Winter is the beach season for the mind. The time you flex your mental faculties to impress the bookish honeys with their dark framed glasses, MFAs, and discreet punctuation tattoos. But, that means you have to lift, bro. Literally, because a lot of the books you should have read this year are legitimate tomes. You can pick up the lightweight, Lee Child burner again when the sun comes out. Right now, it’s time to get huge, literarily speaking.
The Bench Presses
Go big or go home.
Capital in the Twenty First Century, Thomas Piketty [Harvard Press]
A book on economics that became a barnburning bestseller. It’s either a sign of the confusing economic times we live in or a literary example of FOMO. Sales breed sales. Either way the thesis of this book—that when capital increase outpaces economic growth the result is a kind of modern-day serfdom—is both incredibly prescient and depressing.
This Changes Everything, Naomi Klein [Random House]
Is a book about the effect that climate change will have on democracy written by someone like Naomi Klein an exercise in preaching to the converted? Most definitely. But that doesn’t make her complete overhaul of What We Need To Do To Mitigate catastrophe any less essential.
Rise to Greatness: The History of Canada From the Vikings to the Present, Conrad Black [Random House]
See, just because he gave up his Canadian citizenship, and spent his first post-prison book celebrating the miracle that is the United States, doesn’t mean the controversial media icon doesn’t love his home and native land. Eloquent, engaging, and—at over 1,100 pages—exhaustive.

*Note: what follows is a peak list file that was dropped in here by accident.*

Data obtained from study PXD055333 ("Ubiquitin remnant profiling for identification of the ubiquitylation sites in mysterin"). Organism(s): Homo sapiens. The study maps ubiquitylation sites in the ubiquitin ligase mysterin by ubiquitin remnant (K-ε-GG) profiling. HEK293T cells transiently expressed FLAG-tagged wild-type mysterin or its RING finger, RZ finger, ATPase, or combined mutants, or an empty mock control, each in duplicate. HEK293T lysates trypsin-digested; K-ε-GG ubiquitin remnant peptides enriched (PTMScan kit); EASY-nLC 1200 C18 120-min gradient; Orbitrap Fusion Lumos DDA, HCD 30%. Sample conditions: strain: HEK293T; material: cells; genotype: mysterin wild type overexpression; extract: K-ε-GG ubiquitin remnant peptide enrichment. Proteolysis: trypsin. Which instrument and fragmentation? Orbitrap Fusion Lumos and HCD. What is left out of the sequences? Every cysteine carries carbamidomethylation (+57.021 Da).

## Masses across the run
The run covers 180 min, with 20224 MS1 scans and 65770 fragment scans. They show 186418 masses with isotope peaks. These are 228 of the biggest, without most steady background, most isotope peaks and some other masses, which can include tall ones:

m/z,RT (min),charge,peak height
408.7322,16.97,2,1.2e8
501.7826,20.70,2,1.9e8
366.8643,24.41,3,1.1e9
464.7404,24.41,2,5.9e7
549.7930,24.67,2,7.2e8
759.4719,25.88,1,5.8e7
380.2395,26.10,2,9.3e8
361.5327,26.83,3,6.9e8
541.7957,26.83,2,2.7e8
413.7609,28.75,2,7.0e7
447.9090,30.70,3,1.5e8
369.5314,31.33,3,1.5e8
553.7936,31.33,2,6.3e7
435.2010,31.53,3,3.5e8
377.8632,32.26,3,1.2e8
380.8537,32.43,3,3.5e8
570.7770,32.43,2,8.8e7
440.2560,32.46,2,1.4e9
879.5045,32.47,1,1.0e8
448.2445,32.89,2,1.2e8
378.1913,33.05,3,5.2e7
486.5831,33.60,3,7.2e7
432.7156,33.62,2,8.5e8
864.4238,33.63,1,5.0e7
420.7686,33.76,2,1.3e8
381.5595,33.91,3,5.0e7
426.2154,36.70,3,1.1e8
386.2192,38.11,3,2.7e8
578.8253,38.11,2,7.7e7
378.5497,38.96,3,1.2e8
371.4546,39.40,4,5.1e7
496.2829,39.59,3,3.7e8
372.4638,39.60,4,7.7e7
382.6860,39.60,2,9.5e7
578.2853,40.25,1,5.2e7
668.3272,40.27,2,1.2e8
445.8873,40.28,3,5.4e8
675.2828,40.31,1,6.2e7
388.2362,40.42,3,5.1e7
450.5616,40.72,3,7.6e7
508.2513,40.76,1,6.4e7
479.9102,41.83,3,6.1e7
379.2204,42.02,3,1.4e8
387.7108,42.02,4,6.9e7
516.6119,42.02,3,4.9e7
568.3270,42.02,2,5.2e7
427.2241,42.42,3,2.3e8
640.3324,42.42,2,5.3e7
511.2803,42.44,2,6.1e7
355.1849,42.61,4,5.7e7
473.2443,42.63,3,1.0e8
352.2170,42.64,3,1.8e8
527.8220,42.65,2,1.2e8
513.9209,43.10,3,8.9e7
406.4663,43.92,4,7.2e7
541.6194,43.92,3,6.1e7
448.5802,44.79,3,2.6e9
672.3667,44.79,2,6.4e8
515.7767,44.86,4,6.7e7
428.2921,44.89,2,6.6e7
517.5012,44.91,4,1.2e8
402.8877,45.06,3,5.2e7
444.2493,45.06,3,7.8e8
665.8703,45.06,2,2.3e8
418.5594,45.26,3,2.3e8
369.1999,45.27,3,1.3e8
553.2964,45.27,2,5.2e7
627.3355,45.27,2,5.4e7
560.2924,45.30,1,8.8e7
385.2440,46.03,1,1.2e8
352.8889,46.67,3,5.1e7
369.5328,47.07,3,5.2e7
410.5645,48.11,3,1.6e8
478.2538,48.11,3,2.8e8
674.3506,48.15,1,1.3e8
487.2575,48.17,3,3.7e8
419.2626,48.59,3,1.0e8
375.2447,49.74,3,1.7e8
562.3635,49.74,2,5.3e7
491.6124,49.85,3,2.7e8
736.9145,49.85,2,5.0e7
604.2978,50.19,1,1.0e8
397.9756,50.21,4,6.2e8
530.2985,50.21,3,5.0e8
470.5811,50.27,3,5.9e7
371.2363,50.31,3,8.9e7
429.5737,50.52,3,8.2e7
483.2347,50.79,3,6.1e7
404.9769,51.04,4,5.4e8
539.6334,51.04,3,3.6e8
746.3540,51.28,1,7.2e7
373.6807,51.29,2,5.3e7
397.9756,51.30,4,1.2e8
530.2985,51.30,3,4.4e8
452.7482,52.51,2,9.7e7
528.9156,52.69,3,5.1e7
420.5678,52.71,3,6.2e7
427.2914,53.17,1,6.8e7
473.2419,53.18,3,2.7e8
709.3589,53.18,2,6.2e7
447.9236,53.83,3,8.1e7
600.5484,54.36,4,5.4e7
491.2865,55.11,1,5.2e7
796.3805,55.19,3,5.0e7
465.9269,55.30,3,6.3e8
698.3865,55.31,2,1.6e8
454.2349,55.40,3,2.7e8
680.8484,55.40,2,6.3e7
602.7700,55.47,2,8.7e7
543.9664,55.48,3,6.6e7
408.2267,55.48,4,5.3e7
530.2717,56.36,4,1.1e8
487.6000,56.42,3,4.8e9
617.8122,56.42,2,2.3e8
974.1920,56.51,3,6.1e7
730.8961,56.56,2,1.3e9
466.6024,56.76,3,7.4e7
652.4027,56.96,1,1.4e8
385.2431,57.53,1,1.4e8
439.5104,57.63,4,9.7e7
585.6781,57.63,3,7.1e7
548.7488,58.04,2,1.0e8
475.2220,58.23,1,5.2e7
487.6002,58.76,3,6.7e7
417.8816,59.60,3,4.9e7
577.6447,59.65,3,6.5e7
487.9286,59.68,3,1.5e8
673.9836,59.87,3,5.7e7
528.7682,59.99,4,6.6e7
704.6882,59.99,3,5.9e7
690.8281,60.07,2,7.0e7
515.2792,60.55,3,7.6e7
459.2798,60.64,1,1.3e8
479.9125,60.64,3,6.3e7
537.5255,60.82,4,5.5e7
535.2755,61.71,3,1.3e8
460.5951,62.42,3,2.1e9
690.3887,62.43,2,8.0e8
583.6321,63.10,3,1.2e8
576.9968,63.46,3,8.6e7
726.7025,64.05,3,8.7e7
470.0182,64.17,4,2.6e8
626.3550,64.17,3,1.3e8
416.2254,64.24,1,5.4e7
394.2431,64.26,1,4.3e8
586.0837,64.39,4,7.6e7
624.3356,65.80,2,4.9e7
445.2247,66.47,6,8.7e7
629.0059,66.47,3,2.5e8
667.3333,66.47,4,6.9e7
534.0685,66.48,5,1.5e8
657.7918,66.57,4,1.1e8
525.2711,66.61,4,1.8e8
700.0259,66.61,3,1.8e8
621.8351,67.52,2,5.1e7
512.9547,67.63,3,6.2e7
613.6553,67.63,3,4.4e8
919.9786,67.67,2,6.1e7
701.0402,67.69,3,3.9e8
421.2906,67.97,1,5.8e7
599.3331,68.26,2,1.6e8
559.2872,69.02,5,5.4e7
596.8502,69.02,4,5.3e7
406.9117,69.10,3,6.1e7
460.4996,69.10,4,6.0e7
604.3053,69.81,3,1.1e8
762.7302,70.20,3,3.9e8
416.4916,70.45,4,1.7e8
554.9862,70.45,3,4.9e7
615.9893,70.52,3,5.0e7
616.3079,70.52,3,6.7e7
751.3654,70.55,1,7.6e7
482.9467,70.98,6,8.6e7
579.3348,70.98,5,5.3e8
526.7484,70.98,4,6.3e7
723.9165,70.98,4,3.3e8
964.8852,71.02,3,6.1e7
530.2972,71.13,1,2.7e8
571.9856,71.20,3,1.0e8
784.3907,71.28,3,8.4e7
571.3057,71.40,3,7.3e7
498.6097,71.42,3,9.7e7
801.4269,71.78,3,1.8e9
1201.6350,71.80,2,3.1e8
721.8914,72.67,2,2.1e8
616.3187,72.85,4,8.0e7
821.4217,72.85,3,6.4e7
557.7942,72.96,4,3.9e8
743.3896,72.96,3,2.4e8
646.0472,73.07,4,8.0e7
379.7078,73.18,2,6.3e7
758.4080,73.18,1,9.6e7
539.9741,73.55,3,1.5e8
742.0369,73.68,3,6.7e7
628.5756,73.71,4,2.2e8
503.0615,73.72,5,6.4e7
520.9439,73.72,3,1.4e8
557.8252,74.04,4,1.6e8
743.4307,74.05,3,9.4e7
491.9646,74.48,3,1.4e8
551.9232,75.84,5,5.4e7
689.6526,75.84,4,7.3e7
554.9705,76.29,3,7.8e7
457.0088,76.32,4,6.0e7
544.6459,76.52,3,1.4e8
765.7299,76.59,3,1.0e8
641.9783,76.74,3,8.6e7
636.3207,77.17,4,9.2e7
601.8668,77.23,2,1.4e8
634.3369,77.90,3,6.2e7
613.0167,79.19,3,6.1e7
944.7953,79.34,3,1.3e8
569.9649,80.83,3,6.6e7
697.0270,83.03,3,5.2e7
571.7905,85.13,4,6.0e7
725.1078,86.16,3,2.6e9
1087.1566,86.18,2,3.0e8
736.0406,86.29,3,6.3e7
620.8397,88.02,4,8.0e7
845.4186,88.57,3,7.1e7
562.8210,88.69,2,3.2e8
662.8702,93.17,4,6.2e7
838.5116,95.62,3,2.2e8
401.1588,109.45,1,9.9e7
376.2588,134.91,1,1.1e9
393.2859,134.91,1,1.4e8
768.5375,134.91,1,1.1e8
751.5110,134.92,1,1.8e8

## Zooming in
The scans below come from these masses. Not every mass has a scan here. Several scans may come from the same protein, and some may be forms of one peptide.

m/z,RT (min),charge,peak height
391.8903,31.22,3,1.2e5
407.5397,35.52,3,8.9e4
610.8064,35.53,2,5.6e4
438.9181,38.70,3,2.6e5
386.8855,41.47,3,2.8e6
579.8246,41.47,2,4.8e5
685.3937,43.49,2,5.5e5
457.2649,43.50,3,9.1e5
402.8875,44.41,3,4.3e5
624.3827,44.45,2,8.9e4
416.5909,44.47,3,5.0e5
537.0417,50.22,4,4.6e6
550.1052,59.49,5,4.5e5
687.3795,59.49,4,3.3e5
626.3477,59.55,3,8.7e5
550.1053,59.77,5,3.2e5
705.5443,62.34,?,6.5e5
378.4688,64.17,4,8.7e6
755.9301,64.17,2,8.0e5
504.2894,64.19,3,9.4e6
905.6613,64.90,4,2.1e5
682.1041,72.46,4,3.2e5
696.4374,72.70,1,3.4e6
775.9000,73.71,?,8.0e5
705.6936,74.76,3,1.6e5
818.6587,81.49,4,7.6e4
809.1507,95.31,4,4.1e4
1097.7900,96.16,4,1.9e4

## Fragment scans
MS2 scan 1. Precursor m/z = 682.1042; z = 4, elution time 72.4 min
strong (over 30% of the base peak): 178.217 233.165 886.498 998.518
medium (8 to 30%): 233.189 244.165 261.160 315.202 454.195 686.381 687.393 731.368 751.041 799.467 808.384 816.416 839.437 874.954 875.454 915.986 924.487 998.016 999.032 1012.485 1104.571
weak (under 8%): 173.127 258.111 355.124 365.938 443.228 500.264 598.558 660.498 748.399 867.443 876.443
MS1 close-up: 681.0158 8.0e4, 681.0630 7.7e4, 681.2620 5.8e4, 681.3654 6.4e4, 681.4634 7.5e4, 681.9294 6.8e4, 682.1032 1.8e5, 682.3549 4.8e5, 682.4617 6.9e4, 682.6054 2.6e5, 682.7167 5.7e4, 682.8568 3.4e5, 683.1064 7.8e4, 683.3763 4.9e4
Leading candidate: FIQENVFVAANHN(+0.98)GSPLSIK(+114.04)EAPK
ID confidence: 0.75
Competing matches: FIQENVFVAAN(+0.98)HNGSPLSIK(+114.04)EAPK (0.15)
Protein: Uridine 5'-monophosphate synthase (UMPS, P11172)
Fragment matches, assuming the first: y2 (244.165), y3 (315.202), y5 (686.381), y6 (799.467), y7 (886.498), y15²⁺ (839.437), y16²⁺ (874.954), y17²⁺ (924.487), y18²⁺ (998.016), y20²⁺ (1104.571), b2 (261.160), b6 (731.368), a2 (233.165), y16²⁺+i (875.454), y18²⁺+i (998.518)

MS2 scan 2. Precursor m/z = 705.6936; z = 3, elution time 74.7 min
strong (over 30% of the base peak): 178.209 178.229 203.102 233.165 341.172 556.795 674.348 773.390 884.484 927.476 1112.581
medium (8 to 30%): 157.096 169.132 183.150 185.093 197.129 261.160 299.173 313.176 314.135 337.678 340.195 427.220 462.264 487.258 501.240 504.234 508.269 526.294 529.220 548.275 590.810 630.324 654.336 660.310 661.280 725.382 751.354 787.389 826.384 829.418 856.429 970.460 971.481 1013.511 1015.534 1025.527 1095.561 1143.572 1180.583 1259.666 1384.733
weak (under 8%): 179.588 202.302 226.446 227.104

To get your cold heart beating.
Wolf in White Van, John Darnielle[HarperCollins]
Darnielle, leader of the indie band The Mountain Goats, has been called the best (non-hip hop) lyricist working. And while it’s never guaranteed that a songwriter will make a good novelist, this time the shoe fits perfectly. Wolf in White Van, about a disfigured young man who has created a write-in role playing game, is a haunting, smart, puzzle of a novel that’s full of lyrical grace
J, Howard Jacobson [Hamish Hamilton]
God bless the literary dystopia: full-throated warnings that few people heed any more, but somehow still urgent. This, a love story of sorts, set in a future Europe, where something happened long before the book began that changed speech, memory, everything, is the kind of work that is worthy of the inevitable comparisons to Orwell, only with more jokes.
Punishment, Linden MacIntyre [Random House]
Consider: MacIntyre is Canada’s Richard Ford or Raymond Chandler. Not in form or style, maybe, but in the way he chronicles imperfect realism, with grit, honesty and flashes of violence and beauty. Punishment, a small town story of revenge and justice, is a perfect example.
Because, sure, mostly they’re for women, but that doesn’t mean you should ignore them
Not That Kind of Girl, Lena Dunham [Doubleday Canada]
Because you actually love Girls, and you’re pretty sure Dunham is the best heir to Nora Ephron’s wisdom, pathos and humour. And in that you’re right.
Yes Please, Amy Poehler [HarperCollins]
Like Tina Fey’s BossyPants, only with more edge and less apology. We suspect there isn’t a man alive who isn’t in equally frightened by and in love with Amy Poehler.